State steps into sheep wars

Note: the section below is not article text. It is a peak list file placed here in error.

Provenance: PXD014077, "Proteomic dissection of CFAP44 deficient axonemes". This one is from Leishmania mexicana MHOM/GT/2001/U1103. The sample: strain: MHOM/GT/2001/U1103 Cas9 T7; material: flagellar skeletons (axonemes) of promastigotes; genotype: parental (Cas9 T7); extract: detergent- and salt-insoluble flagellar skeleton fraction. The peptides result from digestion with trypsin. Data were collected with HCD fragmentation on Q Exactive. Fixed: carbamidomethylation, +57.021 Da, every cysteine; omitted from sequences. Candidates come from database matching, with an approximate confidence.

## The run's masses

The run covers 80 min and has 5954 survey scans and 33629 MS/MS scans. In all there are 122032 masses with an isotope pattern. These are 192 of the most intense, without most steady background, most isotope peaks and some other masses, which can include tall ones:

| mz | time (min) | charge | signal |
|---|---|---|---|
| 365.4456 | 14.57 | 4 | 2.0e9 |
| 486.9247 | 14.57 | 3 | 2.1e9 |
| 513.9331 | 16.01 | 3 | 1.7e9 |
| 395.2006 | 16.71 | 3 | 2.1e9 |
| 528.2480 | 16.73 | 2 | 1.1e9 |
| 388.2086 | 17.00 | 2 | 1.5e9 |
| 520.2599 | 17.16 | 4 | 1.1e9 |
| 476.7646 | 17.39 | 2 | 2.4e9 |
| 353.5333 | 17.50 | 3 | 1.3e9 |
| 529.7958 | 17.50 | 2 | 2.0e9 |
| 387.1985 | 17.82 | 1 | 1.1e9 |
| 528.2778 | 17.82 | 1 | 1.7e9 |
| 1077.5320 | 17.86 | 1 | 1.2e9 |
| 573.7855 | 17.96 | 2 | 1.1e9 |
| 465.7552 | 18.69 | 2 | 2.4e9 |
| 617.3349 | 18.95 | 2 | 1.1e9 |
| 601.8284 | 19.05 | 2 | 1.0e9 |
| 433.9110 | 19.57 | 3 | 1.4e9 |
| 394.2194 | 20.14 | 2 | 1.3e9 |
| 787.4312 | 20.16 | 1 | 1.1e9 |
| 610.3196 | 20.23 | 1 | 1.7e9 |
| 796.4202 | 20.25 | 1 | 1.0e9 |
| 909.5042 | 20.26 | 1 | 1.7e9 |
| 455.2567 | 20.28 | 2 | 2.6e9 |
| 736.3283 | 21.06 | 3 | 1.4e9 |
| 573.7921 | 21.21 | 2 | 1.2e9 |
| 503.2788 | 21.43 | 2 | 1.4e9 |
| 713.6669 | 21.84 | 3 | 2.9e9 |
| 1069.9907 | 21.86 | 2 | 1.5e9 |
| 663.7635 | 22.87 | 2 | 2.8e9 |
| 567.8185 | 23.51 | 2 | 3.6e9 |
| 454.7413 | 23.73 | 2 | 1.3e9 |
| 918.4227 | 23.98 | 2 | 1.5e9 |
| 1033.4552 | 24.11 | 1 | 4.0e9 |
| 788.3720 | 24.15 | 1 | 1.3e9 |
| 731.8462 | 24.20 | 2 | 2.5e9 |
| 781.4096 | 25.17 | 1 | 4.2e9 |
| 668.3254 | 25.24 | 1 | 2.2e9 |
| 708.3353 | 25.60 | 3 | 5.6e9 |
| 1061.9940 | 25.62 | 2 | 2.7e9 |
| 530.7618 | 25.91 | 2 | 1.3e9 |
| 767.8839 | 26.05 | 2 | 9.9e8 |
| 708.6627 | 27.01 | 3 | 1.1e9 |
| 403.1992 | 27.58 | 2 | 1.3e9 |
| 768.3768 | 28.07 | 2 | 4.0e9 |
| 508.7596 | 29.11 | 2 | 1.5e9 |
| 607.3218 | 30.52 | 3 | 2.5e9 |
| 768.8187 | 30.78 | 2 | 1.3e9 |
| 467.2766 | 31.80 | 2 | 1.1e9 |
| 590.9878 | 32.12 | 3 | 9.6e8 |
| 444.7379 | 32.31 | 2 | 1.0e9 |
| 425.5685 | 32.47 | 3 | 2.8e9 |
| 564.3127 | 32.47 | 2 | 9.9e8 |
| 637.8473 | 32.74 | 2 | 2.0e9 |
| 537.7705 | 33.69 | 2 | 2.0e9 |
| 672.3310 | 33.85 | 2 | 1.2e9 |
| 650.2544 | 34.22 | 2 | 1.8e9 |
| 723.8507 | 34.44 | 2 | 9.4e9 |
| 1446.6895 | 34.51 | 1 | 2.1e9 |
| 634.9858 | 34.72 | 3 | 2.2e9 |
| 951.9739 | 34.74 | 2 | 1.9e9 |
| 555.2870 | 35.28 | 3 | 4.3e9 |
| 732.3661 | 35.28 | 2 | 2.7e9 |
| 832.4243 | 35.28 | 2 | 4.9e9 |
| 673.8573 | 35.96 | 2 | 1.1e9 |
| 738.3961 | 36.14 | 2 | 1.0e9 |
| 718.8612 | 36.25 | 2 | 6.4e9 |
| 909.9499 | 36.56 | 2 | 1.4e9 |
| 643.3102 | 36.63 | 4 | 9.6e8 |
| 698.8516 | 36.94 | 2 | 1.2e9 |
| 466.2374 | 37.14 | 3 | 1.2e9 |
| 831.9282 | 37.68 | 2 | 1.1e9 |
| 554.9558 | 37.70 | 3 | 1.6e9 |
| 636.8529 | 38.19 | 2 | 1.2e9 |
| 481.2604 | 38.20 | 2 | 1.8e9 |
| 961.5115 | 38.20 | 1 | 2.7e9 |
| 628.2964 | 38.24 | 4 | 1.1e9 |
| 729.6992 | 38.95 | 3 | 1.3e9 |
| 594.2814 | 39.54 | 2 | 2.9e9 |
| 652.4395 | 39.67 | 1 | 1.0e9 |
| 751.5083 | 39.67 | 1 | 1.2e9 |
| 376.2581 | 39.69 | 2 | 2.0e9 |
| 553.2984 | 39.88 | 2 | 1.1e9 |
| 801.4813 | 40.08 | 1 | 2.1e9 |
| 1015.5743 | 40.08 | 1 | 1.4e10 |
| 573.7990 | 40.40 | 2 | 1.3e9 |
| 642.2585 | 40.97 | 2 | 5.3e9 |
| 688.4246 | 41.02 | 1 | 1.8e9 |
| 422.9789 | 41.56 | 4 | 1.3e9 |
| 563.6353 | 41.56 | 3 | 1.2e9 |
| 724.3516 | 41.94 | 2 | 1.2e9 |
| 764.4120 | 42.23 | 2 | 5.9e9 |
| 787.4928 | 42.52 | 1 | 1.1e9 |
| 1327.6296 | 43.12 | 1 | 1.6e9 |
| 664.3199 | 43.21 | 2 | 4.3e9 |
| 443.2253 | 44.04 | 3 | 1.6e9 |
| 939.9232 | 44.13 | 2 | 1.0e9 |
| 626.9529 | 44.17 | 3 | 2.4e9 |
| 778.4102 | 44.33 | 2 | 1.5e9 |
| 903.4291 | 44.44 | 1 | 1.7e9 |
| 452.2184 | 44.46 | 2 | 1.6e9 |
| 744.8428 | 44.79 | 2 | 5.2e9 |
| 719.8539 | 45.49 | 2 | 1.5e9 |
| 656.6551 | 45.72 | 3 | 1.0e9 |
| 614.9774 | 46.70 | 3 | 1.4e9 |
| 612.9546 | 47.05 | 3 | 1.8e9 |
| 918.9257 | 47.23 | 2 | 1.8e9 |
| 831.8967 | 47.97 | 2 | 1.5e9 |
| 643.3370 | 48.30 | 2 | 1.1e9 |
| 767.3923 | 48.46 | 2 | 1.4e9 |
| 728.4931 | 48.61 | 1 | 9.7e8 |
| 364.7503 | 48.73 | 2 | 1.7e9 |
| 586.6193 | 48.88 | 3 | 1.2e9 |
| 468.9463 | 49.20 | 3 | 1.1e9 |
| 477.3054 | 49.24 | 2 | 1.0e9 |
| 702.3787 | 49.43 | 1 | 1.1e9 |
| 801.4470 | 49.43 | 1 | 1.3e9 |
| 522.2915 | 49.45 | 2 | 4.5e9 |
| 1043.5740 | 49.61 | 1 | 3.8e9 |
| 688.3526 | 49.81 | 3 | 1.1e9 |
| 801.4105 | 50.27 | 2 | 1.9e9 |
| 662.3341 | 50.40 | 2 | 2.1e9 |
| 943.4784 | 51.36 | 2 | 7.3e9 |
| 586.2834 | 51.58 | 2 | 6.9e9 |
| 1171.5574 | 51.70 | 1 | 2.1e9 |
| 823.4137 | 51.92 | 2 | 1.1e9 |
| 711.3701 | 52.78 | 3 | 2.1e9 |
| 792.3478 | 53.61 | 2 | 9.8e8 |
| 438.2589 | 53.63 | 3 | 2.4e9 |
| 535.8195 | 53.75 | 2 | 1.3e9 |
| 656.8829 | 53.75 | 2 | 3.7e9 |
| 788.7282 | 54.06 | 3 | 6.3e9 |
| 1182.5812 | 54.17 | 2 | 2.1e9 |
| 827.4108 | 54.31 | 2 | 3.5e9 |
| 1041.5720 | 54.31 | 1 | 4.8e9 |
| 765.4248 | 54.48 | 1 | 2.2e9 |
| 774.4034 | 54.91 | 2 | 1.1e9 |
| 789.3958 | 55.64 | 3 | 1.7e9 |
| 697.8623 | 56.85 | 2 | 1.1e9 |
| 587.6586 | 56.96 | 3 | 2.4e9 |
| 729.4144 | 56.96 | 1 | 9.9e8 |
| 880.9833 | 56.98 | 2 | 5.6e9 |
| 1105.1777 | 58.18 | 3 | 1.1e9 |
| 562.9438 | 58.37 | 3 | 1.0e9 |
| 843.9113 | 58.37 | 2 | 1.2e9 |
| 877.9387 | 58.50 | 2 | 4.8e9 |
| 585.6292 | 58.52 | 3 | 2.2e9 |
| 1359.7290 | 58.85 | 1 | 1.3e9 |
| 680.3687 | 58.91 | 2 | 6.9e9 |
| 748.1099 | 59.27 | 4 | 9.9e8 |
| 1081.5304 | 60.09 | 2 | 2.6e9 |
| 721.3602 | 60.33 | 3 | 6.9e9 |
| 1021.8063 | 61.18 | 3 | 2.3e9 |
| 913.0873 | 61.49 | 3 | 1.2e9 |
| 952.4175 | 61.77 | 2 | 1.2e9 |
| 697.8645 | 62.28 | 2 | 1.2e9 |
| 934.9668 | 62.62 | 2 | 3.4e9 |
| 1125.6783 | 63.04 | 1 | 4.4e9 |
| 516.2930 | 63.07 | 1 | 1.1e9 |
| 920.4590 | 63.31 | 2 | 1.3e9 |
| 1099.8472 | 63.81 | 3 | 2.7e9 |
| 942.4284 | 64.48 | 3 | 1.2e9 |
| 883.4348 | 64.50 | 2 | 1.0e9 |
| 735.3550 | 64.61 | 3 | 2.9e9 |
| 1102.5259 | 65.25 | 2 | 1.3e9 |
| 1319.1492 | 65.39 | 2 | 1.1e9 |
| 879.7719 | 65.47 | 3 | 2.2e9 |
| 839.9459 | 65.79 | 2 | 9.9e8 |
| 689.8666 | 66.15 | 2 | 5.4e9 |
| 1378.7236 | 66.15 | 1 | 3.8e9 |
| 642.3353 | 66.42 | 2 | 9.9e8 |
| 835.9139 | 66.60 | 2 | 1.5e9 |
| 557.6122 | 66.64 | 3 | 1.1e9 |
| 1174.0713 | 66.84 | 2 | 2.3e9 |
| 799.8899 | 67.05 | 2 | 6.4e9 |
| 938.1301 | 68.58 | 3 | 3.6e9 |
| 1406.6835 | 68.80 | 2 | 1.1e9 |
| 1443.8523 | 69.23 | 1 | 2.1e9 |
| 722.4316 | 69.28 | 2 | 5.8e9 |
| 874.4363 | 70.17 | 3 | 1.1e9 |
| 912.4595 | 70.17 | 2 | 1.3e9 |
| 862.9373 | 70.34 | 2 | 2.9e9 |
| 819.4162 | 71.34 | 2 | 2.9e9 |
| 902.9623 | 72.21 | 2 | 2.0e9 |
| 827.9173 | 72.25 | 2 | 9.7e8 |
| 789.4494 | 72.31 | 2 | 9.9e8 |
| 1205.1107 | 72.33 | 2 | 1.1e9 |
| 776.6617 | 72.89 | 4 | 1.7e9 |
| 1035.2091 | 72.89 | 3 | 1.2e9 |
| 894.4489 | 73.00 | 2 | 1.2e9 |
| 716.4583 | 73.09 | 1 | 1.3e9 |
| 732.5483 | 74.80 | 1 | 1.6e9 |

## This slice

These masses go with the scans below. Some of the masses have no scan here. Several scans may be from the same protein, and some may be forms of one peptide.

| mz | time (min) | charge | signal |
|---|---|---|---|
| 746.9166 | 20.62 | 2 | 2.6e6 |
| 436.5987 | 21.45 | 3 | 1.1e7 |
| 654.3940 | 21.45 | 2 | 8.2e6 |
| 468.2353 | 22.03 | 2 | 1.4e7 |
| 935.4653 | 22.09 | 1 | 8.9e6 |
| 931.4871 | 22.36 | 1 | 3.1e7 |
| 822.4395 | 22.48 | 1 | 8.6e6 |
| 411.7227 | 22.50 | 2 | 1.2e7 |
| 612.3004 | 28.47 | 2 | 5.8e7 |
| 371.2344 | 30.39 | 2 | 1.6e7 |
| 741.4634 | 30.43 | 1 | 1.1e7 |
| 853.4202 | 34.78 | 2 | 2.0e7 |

On this day in 1881, a Texas law provided for the appointment of state sheep inspectors and the quarantine of diseased sheep. The measure was but one part of the saga of the sheep wars. Sheep ranching already had an extensive history in Texas. The first Spanish explorers and missionaries brought their flocks, and mission ranches near San Antonio and La Bahía expanded the industry during the eighteenth century. In the mid-1800s Texas sheep ranchers found profitable wool markets in New England, and entrepreneurs such as George Wilkins Kendall of Boerne espoused the benefits of sheep raising in Texas. But sheepmen often clashed with cattlemen over grazing rights, and by the 1870s these conflicts came to a head. Cattlemen viewed shepherds as encroachers and sometimes used intimidation and violence to force them out. Some out-of-state herdsmen crossed into Texas lands, and sheep ranchers also drove sheep infected with scab. Additional legislation helped stem the movement of diseased sheep, and eventually the widespread use of barbed wire fencing brought an end to the open range and the sheep wars.